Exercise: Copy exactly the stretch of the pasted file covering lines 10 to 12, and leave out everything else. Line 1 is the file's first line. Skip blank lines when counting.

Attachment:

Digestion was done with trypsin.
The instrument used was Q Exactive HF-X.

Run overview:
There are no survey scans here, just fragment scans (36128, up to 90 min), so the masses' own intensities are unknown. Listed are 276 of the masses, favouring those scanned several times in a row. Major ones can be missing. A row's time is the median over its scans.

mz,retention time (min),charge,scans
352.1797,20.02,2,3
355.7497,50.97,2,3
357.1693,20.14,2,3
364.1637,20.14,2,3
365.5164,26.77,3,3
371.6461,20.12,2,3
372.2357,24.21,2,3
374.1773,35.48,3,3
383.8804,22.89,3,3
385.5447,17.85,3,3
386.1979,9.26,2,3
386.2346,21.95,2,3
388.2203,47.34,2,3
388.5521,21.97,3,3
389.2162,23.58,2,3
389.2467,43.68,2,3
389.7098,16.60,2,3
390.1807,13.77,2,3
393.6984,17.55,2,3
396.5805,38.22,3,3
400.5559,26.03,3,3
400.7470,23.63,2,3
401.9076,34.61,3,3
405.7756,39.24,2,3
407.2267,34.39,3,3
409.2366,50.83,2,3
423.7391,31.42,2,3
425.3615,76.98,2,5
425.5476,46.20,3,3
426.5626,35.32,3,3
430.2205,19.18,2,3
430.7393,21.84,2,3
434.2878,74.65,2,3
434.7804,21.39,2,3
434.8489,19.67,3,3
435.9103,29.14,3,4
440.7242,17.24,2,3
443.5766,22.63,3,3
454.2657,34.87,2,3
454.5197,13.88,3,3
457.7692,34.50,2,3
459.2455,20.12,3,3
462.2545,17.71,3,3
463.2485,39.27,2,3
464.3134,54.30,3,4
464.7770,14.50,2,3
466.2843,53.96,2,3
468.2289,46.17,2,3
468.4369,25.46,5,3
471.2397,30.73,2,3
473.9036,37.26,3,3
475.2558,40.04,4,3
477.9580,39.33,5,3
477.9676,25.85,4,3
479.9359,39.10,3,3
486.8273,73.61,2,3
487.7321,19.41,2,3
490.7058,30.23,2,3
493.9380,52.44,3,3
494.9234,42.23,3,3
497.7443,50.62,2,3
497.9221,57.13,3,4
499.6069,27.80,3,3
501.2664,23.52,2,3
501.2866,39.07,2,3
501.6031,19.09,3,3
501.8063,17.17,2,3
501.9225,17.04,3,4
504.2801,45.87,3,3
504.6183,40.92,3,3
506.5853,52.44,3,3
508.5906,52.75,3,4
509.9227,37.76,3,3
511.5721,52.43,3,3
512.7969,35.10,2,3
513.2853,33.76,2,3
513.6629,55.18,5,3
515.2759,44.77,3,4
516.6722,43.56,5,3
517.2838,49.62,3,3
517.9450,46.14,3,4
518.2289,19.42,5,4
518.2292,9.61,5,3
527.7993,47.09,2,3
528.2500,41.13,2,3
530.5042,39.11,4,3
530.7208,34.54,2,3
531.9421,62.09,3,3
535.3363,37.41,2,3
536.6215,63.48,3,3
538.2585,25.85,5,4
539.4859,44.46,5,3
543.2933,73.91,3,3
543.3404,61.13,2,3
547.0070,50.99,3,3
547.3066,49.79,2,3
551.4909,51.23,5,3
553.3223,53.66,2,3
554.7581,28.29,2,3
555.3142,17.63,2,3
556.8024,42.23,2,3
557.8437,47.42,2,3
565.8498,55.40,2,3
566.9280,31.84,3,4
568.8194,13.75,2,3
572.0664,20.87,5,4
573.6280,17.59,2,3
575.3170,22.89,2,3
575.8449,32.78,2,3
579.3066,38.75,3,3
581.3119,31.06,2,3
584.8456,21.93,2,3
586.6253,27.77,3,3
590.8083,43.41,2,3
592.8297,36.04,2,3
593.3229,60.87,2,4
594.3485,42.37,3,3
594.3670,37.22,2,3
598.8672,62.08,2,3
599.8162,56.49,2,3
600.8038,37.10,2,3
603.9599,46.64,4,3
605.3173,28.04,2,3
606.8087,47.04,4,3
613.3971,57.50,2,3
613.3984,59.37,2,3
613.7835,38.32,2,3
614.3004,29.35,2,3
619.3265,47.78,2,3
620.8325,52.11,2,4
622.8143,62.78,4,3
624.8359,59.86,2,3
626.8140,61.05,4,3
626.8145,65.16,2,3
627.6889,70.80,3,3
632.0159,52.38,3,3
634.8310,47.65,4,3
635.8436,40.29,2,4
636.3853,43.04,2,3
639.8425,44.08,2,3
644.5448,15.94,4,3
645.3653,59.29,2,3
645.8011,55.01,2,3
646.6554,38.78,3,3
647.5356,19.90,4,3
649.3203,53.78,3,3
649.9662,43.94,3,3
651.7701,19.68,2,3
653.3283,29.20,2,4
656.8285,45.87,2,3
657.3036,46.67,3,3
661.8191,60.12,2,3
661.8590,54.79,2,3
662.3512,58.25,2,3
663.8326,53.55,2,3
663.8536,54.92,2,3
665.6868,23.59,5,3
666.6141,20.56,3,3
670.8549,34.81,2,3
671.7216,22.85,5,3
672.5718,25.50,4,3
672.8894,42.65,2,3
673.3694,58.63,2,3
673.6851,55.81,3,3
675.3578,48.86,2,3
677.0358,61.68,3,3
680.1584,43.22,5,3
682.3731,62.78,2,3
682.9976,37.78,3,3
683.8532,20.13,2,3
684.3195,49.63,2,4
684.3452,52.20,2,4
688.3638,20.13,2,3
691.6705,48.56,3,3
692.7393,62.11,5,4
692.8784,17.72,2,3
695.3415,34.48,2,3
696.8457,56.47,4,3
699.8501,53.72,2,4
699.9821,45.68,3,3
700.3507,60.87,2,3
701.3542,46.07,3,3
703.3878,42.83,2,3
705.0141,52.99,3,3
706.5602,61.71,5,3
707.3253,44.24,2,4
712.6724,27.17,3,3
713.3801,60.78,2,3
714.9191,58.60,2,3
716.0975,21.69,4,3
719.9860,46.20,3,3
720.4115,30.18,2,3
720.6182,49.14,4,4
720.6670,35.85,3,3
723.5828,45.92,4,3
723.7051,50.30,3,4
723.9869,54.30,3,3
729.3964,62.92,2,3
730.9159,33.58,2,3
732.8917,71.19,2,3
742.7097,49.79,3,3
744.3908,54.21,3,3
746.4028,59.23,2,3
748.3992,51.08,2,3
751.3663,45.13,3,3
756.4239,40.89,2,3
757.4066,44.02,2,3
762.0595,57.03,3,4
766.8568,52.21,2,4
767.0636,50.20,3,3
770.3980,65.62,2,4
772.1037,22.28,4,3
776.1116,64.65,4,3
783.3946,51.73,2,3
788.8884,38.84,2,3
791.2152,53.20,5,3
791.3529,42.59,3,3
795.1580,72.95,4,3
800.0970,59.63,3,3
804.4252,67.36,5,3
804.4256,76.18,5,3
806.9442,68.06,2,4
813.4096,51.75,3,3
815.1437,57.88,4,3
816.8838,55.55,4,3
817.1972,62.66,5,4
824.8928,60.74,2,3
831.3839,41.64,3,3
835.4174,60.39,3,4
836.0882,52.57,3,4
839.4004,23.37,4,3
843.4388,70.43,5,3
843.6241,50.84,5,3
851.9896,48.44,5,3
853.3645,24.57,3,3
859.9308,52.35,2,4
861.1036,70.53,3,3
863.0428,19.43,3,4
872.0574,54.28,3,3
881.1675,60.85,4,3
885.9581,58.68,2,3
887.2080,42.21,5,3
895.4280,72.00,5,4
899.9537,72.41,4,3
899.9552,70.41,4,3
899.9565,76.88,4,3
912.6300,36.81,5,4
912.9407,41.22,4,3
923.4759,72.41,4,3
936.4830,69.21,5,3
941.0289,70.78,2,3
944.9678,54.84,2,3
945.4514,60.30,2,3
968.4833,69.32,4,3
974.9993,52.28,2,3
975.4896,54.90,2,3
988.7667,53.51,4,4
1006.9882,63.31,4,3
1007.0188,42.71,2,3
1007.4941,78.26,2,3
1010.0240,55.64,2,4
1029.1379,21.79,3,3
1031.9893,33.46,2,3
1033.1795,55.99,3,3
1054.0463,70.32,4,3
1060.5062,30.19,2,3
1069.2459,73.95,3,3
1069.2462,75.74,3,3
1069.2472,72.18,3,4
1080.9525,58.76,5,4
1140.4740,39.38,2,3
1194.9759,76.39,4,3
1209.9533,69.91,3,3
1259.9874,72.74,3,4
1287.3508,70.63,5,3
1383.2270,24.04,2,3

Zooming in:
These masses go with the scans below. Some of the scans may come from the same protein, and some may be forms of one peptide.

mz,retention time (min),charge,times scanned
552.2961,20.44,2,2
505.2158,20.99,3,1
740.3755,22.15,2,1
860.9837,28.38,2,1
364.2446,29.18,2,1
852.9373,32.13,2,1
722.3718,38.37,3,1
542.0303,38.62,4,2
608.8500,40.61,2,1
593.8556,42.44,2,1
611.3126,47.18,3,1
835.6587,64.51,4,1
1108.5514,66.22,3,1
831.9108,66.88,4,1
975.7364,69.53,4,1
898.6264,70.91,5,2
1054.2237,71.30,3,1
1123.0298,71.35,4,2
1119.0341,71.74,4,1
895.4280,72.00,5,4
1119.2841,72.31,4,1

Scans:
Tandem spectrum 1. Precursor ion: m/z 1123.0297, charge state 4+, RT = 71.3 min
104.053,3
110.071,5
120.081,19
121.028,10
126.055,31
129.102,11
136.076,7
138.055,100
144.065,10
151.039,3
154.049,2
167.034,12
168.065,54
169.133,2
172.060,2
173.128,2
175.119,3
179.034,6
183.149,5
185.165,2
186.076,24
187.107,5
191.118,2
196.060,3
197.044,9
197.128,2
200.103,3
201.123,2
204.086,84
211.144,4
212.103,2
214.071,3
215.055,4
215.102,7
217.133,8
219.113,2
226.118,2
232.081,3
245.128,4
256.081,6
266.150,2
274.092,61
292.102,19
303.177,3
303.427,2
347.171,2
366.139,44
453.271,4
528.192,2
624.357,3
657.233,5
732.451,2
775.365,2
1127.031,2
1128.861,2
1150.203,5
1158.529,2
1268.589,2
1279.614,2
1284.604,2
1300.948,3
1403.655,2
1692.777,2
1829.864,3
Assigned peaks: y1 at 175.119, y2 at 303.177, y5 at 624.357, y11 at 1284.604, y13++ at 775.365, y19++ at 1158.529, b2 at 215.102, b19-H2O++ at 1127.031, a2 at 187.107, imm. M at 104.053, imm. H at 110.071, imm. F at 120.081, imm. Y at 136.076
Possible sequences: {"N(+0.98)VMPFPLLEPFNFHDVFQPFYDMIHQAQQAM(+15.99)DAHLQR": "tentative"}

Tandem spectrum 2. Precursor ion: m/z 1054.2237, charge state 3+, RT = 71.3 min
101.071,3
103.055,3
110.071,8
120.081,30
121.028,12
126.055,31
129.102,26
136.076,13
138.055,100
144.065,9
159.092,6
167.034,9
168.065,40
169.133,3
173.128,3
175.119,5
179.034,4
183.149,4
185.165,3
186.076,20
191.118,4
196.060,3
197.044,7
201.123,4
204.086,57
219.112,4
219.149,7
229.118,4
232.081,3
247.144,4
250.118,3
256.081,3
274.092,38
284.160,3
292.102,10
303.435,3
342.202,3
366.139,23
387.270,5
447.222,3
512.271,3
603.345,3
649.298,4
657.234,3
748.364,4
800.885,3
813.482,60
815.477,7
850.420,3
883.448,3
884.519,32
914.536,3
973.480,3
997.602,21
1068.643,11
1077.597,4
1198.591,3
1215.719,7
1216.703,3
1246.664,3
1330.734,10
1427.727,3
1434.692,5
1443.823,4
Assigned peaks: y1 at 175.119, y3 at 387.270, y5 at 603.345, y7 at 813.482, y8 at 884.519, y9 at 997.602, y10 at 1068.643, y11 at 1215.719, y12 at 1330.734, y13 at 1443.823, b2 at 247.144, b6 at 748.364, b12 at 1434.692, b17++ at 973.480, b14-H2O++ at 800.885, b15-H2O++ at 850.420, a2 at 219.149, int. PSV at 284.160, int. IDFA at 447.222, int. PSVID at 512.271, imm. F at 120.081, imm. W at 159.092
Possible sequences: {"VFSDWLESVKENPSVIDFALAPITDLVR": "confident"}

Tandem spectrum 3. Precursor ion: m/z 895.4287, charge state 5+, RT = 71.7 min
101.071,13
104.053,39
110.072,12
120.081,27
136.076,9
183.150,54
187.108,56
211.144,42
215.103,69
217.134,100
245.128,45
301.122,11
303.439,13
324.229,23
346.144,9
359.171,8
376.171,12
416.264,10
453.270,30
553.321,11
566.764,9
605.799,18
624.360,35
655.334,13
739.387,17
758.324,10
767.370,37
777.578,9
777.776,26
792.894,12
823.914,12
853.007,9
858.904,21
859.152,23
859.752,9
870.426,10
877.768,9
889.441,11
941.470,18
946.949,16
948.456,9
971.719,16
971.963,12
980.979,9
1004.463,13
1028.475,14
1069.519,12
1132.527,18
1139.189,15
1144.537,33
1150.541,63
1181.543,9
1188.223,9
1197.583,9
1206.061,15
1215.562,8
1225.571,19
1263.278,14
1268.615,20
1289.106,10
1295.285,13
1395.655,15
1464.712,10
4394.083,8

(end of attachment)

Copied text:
365.5164,26.77,3,3
371.6461,20.12,2,3
372.2357,24.21,2,3